The new venture is based on a timeless medieval system, and the sisters hope it will be a lasting gift to the region.
To launch the project, they began to restore the old abbey and rebuild a large stable, with the help of volunteers including non-Catholics who were enthusiastic about the initiative. The volunteers even helped to make bricks using clay from the abbey land. Other supporters are helping with donations raised via crowdfunding, through the CredoFunding platform.
Sister Anne, the project’s overseer, spoke with reporter Solène Tadié, Europe correspondent for the National Catholic Register, about the community’s hopes with this project:
“Our goal is not just to earn a living for the coming 30 years. We want to build for eternity, to build a long-lasting historic site to be passed on to future generations—and the Middle Ages are the perfect example of such a philosophy.”
The project, named “Grange 21″ in reference to the current century, will include a large library to preserve the community’s most valuable manuscripts, dating back to the 13th and 14th centuries.
Sister Anne recalls that it was the dynamics of medieval monasteries that enabled the Church to sustainably shape Western culture. She considers that, in our time, the renewal of the monastic life can also transform culture—and souls.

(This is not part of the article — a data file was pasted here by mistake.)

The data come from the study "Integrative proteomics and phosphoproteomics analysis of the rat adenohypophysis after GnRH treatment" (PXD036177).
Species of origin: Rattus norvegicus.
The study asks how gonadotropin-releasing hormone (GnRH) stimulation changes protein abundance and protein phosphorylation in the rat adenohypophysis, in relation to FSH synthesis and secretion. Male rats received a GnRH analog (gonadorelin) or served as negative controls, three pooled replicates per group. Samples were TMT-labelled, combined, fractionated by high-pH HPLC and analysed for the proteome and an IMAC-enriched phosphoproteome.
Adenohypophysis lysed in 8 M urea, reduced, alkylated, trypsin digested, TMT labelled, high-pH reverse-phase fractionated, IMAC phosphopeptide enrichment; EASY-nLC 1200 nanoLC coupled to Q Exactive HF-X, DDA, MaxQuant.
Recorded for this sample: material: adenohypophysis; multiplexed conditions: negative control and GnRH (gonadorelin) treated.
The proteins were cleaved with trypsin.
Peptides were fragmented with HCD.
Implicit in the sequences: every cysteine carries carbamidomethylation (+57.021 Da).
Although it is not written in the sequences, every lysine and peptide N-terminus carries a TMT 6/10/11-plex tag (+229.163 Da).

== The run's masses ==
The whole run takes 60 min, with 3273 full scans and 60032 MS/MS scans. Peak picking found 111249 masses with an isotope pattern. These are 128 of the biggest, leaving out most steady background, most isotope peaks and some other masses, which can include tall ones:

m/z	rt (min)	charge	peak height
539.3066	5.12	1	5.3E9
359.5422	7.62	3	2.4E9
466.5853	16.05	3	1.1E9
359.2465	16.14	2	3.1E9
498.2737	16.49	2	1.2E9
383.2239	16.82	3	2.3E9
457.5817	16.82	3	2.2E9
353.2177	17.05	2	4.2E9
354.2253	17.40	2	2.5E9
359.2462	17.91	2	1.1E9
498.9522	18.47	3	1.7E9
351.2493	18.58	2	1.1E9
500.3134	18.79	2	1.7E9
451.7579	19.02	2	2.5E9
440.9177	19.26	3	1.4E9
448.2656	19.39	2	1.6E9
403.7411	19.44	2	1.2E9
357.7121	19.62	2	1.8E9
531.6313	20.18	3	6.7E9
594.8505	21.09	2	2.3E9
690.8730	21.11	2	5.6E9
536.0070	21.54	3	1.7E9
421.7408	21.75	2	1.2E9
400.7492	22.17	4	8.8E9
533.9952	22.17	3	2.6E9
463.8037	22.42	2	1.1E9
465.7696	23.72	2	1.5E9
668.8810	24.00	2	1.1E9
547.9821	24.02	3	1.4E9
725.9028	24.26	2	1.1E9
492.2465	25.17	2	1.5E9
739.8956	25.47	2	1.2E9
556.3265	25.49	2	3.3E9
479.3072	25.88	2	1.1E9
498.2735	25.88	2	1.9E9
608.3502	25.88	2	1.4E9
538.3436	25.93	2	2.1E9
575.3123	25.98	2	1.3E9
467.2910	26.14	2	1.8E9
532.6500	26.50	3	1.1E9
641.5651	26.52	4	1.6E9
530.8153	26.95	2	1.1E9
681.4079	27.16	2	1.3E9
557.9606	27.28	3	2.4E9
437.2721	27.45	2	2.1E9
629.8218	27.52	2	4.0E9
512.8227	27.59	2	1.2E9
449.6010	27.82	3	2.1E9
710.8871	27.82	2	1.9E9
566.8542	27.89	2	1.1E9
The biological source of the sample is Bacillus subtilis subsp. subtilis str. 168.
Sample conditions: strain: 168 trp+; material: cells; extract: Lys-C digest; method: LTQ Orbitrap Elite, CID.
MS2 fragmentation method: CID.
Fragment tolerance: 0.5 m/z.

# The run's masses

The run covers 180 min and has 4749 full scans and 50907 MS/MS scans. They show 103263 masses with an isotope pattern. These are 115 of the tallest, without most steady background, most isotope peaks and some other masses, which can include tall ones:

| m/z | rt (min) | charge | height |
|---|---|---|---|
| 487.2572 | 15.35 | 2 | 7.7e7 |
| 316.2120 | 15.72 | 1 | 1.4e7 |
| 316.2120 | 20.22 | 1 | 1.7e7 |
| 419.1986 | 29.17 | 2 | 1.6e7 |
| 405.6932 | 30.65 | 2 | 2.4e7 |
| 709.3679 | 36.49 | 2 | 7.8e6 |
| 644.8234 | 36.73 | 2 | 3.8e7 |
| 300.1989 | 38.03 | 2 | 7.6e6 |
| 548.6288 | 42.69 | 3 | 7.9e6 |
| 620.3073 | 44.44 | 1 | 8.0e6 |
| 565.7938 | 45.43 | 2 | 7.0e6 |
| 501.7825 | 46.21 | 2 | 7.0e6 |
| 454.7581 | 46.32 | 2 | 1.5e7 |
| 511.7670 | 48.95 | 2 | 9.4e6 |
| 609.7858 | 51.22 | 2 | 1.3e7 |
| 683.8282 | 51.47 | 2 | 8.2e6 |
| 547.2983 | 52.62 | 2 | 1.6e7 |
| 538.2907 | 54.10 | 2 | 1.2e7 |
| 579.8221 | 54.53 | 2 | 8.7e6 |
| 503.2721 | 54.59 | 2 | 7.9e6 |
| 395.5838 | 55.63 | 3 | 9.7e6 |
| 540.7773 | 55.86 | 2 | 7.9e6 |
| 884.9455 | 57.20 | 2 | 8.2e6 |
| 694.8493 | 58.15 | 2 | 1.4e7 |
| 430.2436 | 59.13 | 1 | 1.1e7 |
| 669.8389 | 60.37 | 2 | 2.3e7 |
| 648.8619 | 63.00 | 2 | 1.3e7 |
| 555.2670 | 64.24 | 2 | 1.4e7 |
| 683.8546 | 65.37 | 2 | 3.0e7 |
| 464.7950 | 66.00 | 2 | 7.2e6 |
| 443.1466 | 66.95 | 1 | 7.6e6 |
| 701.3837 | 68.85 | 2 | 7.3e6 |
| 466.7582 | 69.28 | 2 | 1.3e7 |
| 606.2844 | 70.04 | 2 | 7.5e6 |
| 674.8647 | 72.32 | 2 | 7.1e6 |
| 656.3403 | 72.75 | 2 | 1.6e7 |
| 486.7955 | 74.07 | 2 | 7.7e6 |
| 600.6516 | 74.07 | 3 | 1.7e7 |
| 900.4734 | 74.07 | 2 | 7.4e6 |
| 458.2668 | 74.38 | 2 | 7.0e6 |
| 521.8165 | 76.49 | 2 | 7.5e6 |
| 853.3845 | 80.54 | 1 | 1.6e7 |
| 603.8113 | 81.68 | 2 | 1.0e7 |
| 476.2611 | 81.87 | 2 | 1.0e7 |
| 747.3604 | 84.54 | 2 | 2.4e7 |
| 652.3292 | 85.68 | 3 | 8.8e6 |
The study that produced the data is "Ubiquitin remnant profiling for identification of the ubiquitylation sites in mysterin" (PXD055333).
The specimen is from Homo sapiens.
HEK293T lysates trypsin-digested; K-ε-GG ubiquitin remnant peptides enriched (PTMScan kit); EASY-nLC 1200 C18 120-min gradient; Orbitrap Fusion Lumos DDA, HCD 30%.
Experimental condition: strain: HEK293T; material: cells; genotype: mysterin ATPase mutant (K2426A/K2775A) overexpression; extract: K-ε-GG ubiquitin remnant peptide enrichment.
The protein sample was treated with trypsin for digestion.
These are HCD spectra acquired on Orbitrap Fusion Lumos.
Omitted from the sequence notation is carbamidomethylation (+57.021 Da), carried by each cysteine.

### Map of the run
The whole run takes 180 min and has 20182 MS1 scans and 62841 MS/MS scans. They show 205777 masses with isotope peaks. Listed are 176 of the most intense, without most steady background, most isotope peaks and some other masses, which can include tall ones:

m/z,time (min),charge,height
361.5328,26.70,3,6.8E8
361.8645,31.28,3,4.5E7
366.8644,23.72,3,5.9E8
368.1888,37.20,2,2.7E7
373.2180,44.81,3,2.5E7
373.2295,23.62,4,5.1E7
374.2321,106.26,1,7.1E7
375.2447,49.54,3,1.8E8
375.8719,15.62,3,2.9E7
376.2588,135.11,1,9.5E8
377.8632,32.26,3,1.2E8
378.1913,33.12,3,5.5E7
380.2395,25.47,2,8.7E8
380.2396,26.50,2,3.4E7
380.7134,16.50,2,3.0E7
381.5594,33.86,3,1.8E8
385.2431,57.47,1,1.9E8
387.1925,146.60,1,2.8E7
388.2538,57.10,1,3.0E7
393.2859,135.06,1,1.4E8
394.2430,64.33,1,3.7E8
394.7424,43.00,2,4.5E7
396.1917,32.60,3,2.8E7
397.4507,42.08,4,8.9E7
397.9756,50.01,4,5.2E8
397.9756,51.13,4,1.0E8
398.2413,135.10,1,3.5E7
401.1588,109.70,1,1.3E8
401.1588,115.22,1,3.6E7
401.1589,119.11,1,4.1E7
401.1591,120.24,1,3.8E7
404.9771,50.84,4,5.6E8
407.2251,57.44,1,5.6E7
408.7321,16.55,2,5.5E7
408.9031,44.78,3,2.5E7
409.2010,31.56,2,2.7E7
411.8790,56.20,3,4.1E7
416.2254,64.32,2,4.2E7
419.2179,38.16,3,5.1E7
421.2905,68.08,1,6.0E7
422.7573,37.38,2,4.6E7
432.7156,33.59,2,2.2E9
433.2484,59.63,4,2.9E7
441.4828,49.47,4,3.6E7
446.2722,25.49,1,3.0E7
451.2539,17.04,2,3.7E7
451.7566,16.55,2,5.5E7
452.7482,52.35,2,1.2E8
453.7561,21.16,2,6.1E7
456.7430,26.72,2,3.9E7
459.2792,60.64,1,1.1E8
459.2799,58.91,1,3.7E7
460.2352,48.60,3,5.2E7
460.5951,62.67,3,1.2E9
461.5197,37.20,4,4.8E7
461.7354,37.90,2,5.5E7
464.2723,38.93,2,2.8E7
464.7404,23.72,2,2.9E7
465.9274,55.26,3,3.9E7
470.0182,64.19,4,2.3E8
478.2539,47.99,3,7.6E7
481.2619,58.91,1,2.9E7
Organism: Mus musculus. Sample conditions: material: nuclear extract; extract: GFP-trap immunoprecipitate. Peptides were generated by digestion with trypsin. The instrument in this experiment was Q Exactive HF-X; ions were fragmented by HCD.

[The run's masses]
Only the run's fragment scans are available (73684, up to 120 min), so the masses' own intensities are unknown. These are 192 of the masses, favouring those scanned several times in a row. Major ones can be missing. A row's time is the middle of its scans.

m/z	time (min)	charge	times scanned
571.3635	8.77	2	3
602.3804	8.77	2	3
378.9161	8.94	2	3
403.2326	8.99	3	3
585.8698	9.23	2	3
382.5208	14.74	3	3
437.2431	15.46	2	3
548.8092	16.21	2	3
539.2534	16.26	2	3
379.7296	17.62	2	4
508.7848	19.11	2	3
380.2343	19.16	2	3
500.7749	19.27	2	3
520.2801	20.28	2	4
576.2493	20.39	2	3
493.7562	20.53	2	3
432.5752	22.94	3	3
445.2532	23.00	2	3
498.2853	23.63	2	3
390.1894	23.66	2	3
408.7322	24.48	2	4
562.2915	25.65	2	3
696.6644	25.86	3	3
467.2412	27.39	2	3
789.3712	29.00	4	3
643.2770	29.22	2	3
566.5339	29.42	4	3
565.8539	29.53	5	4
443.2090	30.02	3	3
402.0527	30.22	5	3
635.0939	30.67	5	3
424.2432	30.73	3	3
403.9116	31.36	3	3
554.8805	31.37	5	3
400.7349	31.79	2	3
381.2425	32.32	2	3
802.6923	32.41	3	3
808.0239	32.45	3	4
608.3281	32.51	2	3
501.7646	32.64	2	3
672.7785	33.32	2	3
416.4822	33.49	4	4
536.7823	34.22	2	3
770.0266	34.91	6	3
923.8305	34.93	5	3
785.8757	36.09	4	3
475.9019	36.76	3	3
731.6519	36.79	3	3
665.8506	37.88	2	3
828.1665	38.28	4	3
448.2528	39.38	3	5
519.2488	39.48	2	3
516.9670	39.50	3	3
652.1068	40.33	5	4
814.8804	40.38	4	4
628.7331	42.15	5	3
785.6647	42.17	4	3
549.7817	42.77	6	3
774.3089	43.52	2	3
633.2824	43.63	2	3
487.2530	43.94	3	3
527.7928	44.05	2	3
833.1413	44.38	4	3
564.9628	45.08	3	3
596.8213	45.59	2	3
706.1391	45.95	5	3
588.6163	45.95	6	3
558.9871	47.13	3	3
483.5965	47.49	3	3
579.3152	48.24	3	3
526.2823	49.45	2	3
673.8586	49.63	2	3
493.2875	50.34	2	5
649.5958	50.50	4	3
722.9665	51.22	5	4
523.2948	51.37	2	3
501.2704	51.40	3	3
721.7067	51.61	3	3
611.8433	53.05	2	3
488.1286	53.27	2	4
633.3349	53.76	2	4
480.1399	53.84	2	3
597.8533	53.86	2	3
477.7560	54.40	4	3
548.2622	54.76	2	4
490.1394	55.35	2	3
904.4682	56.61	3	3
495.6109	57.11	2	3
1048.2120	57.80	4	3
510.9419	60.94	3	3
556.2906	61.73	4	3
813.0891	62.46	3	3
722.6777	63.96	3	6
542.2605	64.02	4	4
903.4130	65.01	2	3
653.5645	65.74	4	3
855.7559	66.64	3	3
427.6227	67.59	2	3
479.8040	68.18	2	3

By making the abbey a new cultural center, the nuns of Boulaur also want to support local businesses and the creation of new jobs, driving a wave of economic benefits for the entire region. Sister Anne said,
“People in the region are very sensitive to what we are doing, even because we give a total priority to local businesses for the completion of work at the abbey, just like we favor short distribution channels, direct selling and quality products made onsite. We are eager to create a brand-new adventure which will enable us to earn a living while supporting as many people as we can, taking into account the evolutions of our society.”
The community, which follows the Rule of St. Benedict, currently has 27 religious and will receive another four in September. The average age of the sisters is 45. Since 2015, they’ve been working to improve their production and positively impact the economy of the region, which is relatively poor by French standards.
We wish the sisters all the best in their new venture!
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